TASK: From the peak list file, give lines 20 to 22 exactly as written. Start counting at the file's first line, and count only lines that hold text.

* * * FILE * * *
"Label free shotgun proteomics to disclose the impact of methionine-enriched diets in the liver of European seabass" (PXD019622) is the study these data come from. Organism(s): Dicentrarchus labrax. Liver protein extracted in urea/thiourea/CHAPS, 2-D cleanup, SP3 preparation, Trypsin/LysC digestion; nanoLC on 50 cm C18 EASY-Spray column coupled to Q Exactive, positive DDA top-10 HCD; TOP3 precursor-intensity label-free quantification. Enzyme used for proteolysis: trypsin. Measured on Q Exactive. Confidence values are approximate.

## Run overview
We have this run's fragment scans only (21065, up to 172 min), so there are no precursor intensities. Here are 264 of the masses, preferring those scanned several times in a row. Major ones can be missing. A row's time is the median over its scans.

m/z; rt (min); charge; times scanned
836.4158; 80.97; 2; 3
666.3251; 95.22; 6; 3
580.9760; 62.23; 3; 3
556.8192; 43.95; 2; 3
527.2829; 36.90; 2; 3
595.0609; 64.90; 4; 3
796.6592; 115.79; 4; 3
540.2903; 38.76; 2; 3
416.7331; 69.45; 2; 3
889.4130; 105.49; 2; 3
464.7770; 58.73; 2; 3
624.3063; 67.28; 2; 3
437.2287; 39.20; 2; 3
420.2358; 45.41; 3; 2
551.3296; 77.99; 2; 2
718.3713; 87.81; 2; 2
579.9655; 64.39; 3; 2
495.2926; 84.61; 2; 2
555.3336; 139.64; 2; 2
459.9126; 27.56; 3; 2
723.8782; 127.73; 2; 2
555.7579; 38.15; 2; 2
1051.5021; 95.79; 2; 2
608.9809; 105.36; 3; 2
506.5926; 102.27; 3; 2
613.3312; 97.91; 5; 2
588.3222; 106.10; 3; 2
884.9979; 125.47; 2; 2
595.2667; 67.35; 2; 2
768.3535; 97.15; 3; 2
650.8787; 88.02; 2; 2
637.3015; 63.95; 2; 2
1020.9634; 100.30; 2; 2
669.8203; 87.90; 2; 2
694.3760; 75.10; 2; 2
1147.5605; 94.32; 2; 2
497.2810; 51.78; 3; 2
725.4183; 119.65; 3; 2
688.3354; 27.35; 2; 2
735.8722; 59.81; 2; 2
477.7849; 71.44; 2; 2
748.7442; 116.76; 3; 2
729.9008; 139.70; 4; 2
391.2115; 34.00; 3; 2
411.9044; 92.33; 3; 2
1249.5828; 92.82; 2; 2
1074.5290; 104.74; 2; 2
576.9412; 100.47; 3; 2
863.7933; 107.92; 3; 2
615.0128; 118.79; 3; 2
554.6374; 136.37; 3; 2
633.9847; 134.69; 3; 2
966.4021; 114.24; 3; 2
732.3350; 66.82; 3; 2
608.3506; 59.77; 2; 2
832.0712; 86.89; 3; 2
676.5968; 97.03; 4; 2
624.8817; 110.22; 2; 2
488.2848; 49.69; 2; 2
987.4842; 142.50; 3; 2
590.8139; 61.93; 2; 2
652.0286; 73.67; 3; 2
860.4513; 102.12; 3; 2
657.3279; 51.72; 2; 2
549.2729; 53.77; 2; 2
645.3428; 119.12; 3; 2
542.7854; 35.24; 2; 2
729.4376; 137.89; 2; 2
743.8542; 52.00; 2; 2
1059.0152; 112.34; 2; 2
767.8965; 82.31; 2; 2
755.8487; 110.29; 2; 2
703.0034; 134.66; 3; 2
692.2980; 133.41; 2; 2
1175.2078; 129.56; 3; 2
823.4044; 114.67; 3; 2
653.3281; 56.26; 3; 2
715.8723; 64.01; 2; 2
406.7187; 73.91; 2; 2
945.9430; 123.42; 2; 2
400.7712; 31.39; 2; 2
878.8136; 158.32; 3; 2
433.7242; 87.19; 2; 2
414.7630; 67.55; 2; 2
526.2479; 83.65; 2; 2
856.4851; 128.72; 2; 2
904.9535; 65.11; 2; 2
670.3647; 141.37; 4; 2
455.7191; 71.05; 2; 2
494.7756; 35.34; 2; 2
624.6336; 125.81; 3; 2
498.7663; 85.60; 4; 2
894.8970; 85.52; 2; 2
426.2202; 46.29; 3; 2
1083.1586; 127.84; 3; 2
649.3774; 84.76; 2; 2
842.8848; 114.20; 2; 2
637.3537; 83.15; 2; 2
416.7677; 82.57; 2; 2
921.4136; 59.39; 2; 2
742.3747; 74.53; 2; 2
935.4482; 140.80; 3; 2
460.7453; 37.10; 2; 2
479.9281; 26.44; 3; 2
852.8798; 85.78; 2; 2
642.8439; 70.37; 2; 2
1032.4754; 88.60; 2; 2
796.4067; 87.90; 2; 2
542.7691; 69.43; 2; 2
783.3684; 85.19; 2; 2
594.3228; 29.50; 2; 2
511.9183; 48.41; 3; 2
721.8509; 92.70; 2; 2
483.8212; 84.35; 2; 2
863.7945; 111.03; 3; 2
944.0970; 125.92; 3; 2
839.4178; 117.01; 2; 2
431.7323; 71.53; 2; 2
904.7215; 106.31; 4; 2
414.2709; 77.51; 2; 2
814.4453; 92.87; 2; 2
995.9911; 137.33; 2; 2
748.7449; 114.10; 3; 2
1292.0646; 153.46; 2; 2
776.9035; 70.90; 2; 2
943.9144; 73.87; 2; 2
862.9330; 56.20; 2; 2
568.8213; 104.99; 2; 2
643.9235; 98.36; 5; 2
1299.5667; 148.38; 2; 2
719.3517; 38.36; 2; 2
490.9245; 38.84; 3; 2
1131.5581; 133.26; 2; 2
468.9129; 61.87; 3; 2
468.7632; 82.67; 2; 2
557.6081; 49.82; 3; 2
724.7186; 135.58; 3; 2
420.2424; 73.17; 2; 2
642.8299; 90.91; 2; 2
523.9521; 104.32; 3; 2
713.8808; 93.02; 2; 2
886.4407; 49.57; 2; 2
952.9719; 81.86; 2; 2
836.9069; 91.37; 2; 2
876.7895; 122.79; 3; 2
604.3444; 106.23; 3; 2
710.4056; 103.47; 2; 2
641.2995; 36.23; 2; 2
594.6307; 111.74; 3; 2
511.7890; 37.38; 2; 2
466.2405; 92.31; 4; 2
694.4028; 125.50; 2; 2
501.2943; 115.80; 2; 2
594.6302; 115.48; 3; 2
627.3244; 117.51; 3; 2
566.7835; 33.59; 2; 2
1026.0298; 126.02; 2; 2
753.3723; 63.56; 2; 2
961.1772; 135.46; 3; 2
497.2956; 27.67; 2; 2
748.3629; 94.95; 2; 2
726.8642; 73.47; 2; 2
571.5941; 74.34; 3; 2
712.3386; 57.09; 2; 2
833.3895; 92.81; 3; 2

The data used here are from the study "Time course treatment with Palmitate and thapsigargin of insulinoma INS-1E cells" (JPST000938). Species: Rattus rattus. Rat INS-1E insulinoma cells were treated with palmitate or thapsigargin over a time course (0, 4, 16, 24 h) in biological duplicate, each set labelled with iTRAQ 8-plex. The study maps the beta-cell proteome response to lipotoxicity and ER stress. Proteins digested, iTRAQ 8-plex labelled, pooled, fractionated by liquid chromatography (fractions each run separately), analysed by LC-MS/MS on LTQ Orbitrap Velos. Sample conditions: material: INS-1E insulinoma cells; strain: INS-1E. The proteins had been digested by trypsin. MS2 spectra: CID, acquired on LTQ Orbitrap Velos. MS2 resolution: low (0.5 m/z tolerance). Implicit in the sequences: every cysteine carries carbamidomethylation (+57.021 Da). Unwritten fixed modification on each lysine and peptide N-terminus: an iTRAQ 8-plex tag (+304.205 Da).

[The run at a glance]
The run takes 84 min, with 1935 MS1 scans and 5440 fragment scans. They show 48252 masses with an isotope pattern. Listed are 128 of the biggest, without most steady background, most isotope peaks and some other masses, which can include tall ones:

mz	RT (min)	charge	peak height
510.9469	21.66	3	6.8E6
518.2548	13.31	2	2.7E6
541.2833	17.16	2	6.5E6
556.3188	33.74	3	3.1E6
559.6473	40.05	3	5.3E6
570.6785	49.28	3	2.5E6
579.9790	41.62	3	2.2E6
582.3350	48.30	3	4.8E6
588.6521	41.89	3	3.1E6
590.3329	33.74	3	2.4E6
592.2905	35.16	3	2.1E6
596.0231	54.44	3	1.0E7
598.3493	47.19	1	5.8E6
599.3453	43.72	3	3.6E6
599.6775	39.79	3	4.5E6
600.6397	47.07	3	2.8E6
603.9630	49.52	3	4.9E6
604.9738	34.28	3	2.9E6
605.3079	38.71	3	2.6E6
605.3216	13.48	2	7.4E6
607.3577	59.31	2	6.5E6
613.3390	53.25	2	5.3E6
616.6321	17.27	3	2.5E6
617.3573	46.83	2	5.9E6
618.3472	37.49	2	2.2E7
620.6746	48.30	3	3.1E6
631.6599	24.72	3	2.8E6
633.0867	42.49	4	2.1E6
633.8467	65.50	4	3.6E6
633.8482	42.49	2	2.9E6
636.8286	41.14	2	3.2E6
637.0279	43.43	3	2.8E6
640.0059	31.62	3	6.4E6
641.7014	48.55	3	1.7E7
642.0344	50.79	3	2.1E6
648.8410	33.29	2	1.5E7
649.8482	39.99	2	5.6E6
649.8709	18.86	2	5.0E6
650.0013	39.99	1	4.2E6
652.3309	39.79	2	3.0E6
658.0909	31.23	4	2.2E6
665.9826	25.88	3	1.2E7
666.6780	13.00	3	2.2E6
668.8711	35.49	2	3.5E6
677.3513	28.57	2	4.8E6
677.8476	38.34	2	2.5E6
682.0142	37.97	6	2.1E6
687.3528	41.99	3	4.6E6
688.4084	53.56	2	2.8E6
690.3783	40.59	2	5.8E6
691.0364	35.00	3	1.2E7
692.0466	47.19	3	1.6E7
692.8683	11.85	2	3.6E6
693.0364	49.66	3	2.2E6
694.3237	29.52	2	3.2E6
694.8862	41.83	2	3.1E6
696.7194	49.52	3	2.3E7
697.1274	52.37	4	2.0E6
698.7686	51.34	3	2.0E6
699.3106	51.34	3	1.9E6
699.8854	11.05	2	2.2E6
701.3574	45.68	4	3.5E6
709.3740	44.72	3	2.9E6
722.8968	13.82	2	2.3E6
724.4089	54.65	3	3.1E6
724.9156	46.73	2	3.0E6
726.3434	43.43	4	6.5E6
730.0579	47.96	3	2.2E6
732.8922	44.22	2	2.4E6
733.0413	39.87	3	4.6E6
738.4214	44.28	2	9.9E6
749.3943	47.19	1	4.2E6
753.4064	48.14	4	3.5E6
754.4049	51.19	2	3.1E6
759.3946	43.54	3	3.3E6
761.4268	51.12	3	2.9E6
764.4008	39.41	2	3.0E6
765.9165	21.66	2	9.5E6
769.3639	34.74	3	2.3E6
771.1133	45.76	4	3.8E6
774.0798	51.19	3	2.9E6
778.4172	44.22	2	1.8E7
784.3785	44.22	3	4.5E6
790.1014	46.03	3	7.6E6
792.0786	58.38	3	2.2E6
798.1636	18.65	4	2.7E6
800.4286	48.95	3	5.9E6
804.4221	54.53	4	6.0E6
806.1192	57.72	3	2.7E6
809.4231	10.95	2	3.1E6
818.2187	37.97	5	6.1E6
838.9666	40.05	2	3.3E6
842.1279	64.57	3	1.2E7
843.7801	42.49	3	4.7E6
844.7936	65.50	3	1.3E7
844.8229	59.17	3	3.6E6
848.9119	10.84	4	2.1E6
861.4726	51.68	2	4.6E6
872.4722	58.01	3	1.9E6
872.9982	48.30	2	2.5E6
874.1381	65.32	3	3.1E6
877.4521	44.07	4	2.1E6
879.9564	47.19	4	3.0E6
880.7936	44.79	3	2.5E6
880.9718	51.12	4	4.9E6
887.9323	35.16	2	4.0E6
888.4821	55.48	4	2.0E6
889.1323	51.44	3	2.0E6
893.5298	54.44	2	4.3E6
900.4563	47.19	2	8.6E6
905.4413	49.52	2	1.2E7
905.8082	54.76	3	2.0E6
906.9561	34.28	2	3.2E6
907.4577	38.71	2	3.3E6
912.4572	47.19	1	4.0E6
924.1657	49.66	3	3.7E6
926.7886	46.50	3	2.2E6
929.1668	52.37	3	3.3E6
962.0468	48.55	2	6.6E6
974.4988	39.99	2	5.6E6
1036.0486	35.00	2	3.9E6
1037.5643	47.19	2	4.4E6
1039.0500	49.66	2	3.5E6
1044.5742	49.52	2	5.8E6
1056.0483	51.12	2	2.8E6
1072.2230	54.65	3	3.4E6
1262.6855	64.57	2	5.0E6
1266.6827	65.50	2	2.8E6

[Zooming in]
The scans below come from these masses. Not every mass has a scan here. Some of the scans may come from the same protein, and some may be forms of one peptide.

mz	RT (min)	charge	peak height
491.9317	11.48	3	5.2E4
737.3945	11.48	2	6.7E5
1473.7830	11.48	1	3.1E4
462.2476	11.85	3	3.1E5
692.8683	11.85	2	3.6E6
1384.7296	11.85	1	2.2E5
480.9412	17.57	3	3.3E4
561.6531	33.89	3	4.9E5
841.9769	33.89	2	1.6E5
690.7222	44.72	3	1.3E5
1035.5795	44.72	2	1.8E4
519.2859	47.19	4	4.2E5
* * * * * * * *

718.3713; 87.81; 2; 2
579.9655; 64.39; 3; 2
495.2926; 84.61; 2; 2